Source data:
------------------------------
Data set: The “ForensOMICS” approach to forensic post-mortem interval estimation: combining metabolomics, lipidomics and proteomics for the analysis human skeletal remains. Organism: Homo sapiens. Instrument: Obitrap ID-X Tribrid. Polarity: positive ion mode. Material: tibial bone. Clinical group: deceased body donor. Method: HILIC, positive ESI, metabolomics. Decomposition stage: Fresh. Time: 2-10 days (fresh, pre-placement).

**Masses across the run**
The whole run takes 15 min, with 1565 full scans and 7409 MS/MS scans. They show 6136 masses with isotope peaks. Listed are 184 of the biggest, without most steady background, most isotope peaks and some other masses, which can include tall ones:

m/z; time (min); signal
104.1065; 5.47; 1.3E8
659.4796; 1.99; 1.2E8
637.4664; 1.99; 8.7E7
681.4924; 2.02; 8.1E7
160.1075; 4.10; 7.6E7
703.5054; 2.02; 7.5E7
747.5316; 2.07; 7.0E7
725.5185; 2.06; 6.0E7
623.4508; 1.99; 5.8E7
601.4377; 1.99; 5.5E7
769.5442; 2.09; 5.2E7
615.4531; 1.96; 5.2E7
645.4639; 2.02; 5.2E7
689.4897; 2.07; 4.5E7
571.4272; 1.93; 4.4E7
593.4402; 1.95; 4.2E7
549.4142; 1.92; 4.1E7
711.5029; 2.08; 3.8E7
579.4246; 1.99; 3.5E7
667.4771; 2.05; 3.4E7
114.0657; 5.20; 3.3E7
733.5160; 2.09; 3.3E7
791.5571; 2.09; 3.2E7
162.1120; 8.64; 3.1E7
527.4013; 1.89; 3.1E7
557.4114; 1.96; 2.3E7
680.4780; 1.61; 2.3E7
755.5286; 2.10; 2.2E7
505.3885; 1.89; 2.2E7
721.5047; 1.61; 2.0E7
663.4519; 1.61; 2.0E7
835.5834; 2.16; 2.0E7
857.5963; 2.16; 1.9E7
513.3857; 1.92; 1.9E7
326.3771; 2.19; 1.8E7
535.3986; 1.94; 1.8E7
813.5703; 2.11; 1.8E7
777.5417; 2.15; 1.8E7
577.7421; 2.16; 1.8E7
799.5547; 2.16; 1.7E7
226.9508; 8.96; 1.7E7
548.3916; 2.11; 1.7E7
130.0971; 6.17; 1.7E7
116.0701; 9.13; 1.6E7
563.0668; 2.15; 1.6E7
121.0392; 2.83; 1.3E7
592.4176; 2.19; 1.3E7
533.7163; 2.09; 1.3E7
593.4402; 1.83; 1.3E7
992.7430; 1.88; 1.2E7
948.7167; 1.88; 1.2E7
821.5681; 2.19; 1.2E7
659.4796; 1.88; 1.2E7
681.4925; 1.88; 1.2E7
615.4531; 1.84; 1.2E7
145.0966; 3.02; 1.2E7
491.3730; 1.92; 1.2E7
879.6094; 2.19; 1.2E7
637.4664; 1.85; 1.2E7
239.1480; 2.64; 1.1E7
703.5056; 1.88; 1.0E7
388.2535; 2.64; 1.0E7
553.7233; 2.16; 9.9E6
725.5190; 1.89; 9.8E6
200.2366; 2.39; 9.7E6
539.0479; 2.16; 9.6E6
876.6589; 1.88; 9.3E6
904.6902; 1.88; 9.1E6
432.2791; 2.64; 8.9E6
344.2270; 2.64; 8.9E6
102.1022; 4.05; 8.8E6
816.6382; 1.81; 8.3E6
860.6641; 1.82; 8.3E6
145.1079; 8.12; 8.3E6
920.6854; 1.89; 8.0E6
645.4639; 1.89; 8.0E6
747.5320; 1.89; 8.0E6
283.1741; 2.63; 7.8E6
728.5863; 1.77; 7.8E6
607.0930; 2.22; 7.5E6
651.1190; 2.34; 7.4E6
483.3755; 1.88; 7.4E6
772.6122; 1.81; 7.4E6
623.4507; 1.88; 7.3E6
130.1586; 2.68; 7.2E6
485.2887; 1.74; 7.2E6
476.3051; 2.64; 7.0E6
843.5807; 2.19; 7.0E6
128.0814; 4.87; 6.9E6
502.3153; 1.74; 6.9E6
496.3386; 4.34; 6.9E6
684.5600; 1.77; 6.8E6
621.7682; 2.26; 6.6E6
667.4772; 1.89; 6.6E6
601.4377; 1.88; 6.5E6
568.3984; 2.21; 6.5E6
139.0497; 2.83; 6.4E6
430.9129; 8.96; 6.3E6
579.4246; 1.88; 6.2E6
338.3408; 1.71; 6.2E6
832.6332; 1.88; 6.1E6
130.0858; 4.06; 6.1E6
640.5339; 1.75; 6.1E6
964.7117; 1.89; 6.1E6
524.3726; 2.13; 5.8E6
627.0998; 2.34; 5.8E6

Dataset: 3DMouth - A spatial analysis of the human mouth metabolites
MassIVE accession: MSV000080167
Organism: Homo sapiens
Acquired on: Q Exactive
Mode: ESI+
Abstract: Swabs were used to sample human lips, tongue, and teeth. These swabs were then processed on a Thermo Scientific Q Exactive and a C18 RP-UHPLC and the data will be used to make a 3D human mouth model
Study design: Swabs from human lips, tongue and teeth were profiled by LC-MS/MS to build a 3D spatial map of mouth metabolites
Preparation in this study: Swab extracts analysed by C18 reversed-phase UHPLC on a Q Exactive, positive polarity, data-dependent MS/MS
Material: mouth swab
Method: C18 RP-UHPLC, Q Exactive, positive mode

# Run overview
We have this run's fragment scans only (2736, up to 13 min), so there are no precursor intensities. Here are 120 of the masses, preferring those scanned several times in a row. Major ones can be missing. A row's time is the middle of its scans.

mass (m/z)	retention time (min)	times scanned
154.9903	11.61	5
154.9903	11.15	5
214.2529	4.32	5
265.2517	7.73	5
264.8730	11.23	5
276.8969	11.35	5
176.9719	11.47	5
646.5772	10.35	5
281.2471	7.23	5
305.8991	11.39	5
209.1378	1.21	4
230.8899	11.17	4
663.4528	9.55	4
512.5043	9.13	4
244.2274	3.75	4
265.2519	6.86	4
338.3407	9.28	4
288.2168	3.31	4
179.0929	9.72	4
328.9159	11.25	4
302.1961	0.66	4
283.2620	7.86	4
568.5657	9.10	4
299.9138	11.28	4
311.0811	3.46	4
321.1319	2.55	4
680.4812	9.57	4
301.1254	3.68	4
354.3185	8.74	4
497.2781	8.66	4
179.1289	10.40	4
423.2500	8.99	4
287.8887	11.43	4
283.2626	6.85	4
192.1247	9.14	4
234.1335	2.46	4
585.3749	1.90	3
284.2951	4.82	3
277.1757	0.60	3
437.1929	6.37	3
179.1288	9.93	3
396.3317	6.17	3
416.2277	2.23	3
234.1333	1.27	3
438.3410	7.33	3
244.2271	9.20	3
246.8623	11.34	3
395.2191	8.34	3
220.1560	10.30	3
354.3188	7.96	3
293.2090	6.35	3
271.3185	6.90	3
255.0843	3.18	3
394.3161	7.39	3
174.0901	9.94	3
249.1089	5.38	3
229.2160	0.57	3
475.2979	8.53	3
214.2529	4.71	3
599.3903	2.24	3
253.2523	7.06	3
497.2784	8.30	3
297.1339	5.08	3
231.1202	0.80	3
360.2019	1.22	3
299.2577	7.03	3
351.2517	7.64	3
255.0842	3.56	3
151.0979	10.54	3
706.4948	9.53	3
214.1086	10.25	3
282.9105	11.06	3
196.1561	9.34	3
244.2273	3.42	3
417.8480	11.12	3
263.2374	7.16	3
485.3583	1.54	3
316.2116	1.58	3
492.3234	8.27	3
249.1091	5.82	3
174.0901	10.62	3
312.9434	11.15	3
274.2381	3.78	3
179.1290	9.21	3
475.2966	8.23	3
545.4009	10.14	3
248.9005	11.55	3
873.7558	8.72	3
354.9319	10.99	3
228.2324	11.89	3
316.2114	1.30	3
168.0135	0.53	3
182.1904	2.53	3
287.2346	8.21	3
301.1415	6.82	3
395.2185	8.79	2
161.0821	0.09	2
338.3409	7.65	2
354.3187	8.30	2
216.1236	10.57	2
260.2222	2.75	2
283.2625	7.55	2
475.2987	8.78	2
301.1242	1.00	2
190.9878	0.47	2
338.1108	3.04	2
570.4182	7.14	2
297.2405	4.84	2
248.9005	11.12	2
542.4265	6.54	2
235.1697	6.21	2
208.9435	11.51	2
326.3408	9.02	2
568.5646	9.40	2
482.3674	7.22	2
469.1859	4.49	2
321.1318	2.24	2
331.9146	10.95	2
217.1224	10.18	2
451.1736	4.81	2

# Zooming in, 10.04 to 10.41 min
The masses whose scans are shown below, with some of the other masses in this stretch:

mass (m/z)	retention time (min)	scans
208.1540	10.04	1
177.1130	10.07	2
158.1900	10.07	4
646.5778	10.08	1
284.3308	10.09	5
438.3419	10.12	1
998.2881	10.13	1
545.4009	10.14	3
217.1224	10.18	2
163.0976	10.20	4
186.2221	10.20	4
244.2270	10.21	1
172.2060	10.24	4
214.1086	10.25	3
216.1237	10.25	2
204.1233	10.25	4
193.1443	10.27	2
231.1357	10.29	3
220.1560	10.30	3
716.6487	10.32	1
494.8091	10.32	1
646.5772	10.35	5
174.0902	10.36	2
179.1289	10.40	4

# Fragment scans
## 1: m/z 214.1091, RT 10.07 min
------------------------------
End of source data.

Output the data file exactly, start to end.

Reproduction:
Data set: The “ForensOMICS” approach to forensic post-mortem interval estimation: combining metabolomics, lipidomics and proteomics for the analysis human skeletal remains. Organism: Homo sapiens. Instrument: Obitrap ID-X Tribrid. Polarity: positive ion mode. Material: tibial bone. Clinical group: deceased body donor. Method: HILIC, positive ESI, metabolomics. Decomposition stage: Fresh. Time: 2-10 days (fresh, pre-placement).

**Masses across the run**
The whole run takes 15 min, with 1565 full scans and 7409 MS/MS scans. They show 6136 masses with isotope peaks. Listed are 184 of the biggest, without most steady background, most isotope peaks and some other masses, which can include tall ones:

m/z; time (min); signal
104.1065; 5.47; 1.3E8
659.4796; 1.99; 1.2E8
637.4664; 1.99; 8.7E7
681.4924; 2.02; 8.1E7
160.1075; 4.10; 7.6E7
703.5054; 2.02; 7.5E7
747.5316; 2.07; 7.0E7
725.5185; 2.06; 6.0E7
623.4508; 1.99; 5.8E7
601.4377; 1.99; 5.5E7
769.5442; 2.09; 5.2E7
615.4531; 1.96; 5.2E7
645.4639; 2.02; 5.2E7
689.4897; 2.07; 4.5E7
571.4272; 1.93; 4.4E7
593.4402; 1.95; 4.2E7
549.4142; 1.92; 4.1E7
711.5029; 2.08; 3.8E7
579.4246; 1.99; 3.5E7
667.4771; 2.05; 3.4E7
114.0657; 5.20; 3.3E7
733.5160; 2.09; 3.3E7
791.5571; 2.09; 3.2E7
162.1120; 8.64; 3.1E7
527.4013; 1.89; 3.1E7
557.4114; 1.96; 2.3E7
680.4780; 1.61; 2.3E7
755.5286; 2.10; 2.2E7
505.3885; 1.89; 2.2E7
721.5047; 1.61; 2.0E7
663.4519; 1.61; 2.0E7
835.5834; 2.16; 2.0E7
857.5963; 2.16; 1.9E7
513.3857; 1.92; 1.9E7
326.3771; 2.19; 1.8E7
535.3986; 1.94; 1.8E7
813.5703; 2.11; 1.8E7
777.5417; 2.15; 1.8E7
577.7421; 2.16; 1.8E7
799.5547; 2.16; 1.7E7
226.9508; 8.96; 1.7E7
548.3916; 2.11; 1.7E7
130.0971; 6.17; 1.7E7
116.0701; 9.13; 1.6E7
563.0668; 2.15; 1.6E7
121.0392; 2.83; 1.3E7
592.4176; 2.19; 1.3E7
533.7163; 2.09; 1.3E7
593.4402; 1.83; 1.3E7
992.7430; 1.88; 1.2E7
948.7167; 1.88; 1.2E7
821.5681; 2.19; 1.2E7
659.4796; 1.88; 1.2E7
681.4925; 1.88; 1.2E7
615.4531; 1.84; 1.2E7
145.0966; 3.02; 1.2E7
491.3730; 1.92; 1.2E7
879.6094; 2.19; 1.2E7
637.4664; 1.85; 1.2E7
239.1480; 2.64; 1.1E7
703.5056; 1.88; 1.0E7
388.2535; 2.64; 1.0E7
553.7233; 2.16; 9.9E6
725.5190; 1.89; 9.8E6
200.2366; 2.39; 9.7E6
539.0479; 2.16; 9.6E6
876.6589; 1.88; 9.3E6
904.6902; 1.88; 9.1E6
432.2791; 2.64; 8.9E6
344.2270; 2.64; 8.9E6
102.1022; 4.05; 8.8E6
816.6382; 1.81; 8.3E6
860.6641; 1.82; 8.3E6
145.1079; 8.12; 8.3E6
920.6854; 1.89; 8.0E6
645.4639; 1.89; 8.0E6
747.5320; 1.89; 8.0E6
283.1741; 2.63; 7.8E6
728.5863; 1.77; 7.8E6
607.0930; 2.22; 7.5E6
651.1190; 2.34; 7.4E6
483.3755; 1.88; 7.4E6
772.6122; 1.81; 7.4E6
623.4507; 1.88; 7.3E6
130.1586; 2.68; 7.2E6
485.2887; 1.74; 7.2E6
476.3051; 2.64; 7.0E6
843.5807; 2.19; 7.0E6
128.0814; 4.87; 6.9E6
502.3153; 1.74; 6.9E6
496.3386; 4.34; 6.9E6
684.5600; 1.77; 6.8E6
621.7682; 2.26; 6.6E6
667.4772; 1.89; 6.6E6
601.4377; 1.88; 6.5E6
568.3984; 2.21; 6.5E6
139.0497; 2.83; 6.4E6
430.9129; 8.96; 6.3E6
579.4246; 1.88; 6.2E6
338.3408; 1.71; 6.2E6
832.6332; 1.88; 6.1E6
130.0858; 4.06; 6.1E6
640.5339; 1.75; 6.1E6
964.7117; 1.89; 6.1E6
524.3726; 2.13; 5.8E6
627.0998; 2.34; 5.8E6

Dataset: 3DMouth - A spatial analysis of the human mouth metabolites
MassIVE accession: MSV000080167
Organism: Homo sapiens
Acquired on: Q Exactive
Mode: ESI+
Abstract: Swabs were used to sample human lips, tongue, and teeth. These swabs were then processed on a Thermo Scientific Q Exactive and a C18 RP-UHPLC and the data will be used to make a 3D human mouth model
Study design: Swabs from human lips, tongue and teeth were profiled by LC-MS/MS to build a 3D spatial map of mouth metabolites
Preparation in this study: Swab extracts analysed by C18 reversed-phase UHPLC on a Q Exactive, positive polarity, data-dependent MS/MS
Material: mouth swab
Method: C18 RP-UHPLC, Q Exactive, positive mode

# Run overview
We have this run's fragment scans only (2736, up to 13 min), so there are no precursor intensities. Here are 120 of the masses, preferring those scanned several times in a row. Major ones can be missing. A row's time is the middle of its scans.

mass (m/z)	retention time (min)	times scanned
154.9903	11.61	5
154.9903	11.15	5
214.2529	4.32	5
265.2517	7.73	5
264.8730	11.23	5
276.8969	11.35	5
176.9719	11.47	5
646.5772	10.35	5
281.2471	7.23	5
305.8991	11.39	5
209.1378	1.21	4
230.8899	11.17	4
663.4528	9.55	4
512.5043	9.13	4
244.2274	3.75	4
265.2519	6.86	4
338.3407	9.28	4
288.2168	3.31	4
179.0929	9.72	4
328.9159	11.25	4
302.1961	0.66	4
283.2620	7.86	4
568.5657	9.10	4
299.9138	11.28	4
311.0811	3.46	4
321.1319	2.55	4
680.4812	9.57	4
301.1254	3.68	4
354.3185	8.74	4
497.2781	8.66	4
179.1289	10.40	4
423.2500	8.99	4
287.8887	11.43	4
283.2626	6.85	4
192.1247	9.14	4
234.1335	2.46	4
585.3749	1.90	3
284.2951	4.82	3
277.1757	0.60	3
437.1929	6.37	3
179.1288	9.93	3
396.3317	6.17	3
416.2277	2.23	3
234.1333	1.27	3
438.3410	7.33	3
244.2271	9.20	3
246.8623	11.34	3
395.2191	8.34	3
220.1560	10.30	3
354.3188	7.96	3
293.2090	6.35	3
271.3185	6.90	3
255.0843	3.18	3
394.3161	7.39	3
174.0901	9.94	3
249.1089	5.38	3
229.2160	0.57	3
475.2979	8.53	3
214.2529	4.71	3
599.3903	2.24	3
253.2523	7.06	3
497.2784	8.30	3
297.1339	5.08	3
231.1202	0.80	3
360.2019	1.22	3
299.2577	7.03	3
351.2517	7.64	3
255.0842	3.56	3
151.0979	10.54	3
706.4948	9.53	3
214.1086	10.25	3
282.9105	11.06	3
196.1561	9.34	3
244.2273	3.42	3
417.8480	11.12	3
263.2374	7.16	3
485.3583	1.54	3
316.2116	1.58	3
492.3234	8.27	3
249.1091	5.82	3
174.0901	10.62	3
312.9434	11.15	3
274.2381	3.78	3
179.1290	9.21	3
475.2966	8.23	3
545.4009	10.14	3
248.9005	11.55	3
873.7558	8.72	3
354.9319	10.99	3
228.2324	11.89	3
316.2114	1.30	3
168.0135	0.53	3
182.1904	2.53	3
287.2346	8.21	3
301.1415	6.82	3
395.2185	8.79	2
161.0821	0.09	2
338.3409	7.65	2
354.3187	8.30	2
216.1236	10.57	2
260.2222	2.75	2
283.2625	7.55	2
475.2987	8.78	2
301.1242	1.00	2
190.9878	0.47	2
338.1108	3.04	2
570.4182	7.14	2
297.2405	4.84	2
248.9005	11.12	2
542.4265	6.54	2
235.1697	6.21	2
208.9435	11.51	2
326.3408	9.02	2
568.5646	9.40	2
482.3674	7.22	2
469.1859	4.49	2
321.1318	2.24	2
331.9146	10.95	2
217.1224	10.18	2
451.1736	4.81	2

# Zooming in, 10.04 to 10.41 min
The masses whose scans are shown below, with some of the other masses in this stretch:

mass (m/z)	retention time (min)	scans
208.1540	10.04	1
177.1130	10.07	2
158.1900	10.07	4
646.5778	10.08	1
284.3308	10.09	5
438.3419	10.12	1
998.2881	10.13	1
545.4009	10.14	3
217.1224	10.18	2
163.0976	10.20	4
186.2221	10.20	4
244.2270	10.21	1
172.2060	10.24	4
214.1086	10.25	3
216.1237	10.25	2
204.1233	10.25	4
193.1443	10.27	2
231.1357	10.29	3
220.1560	10.30	3
716.6487	10.32	1
494.8091	10.32	1
646.5772	10.35	5
174.0902	10.36	2
179.1289	10.40	4

# Fragment scans
## 1: m/z 214.1091, RT 10.07 min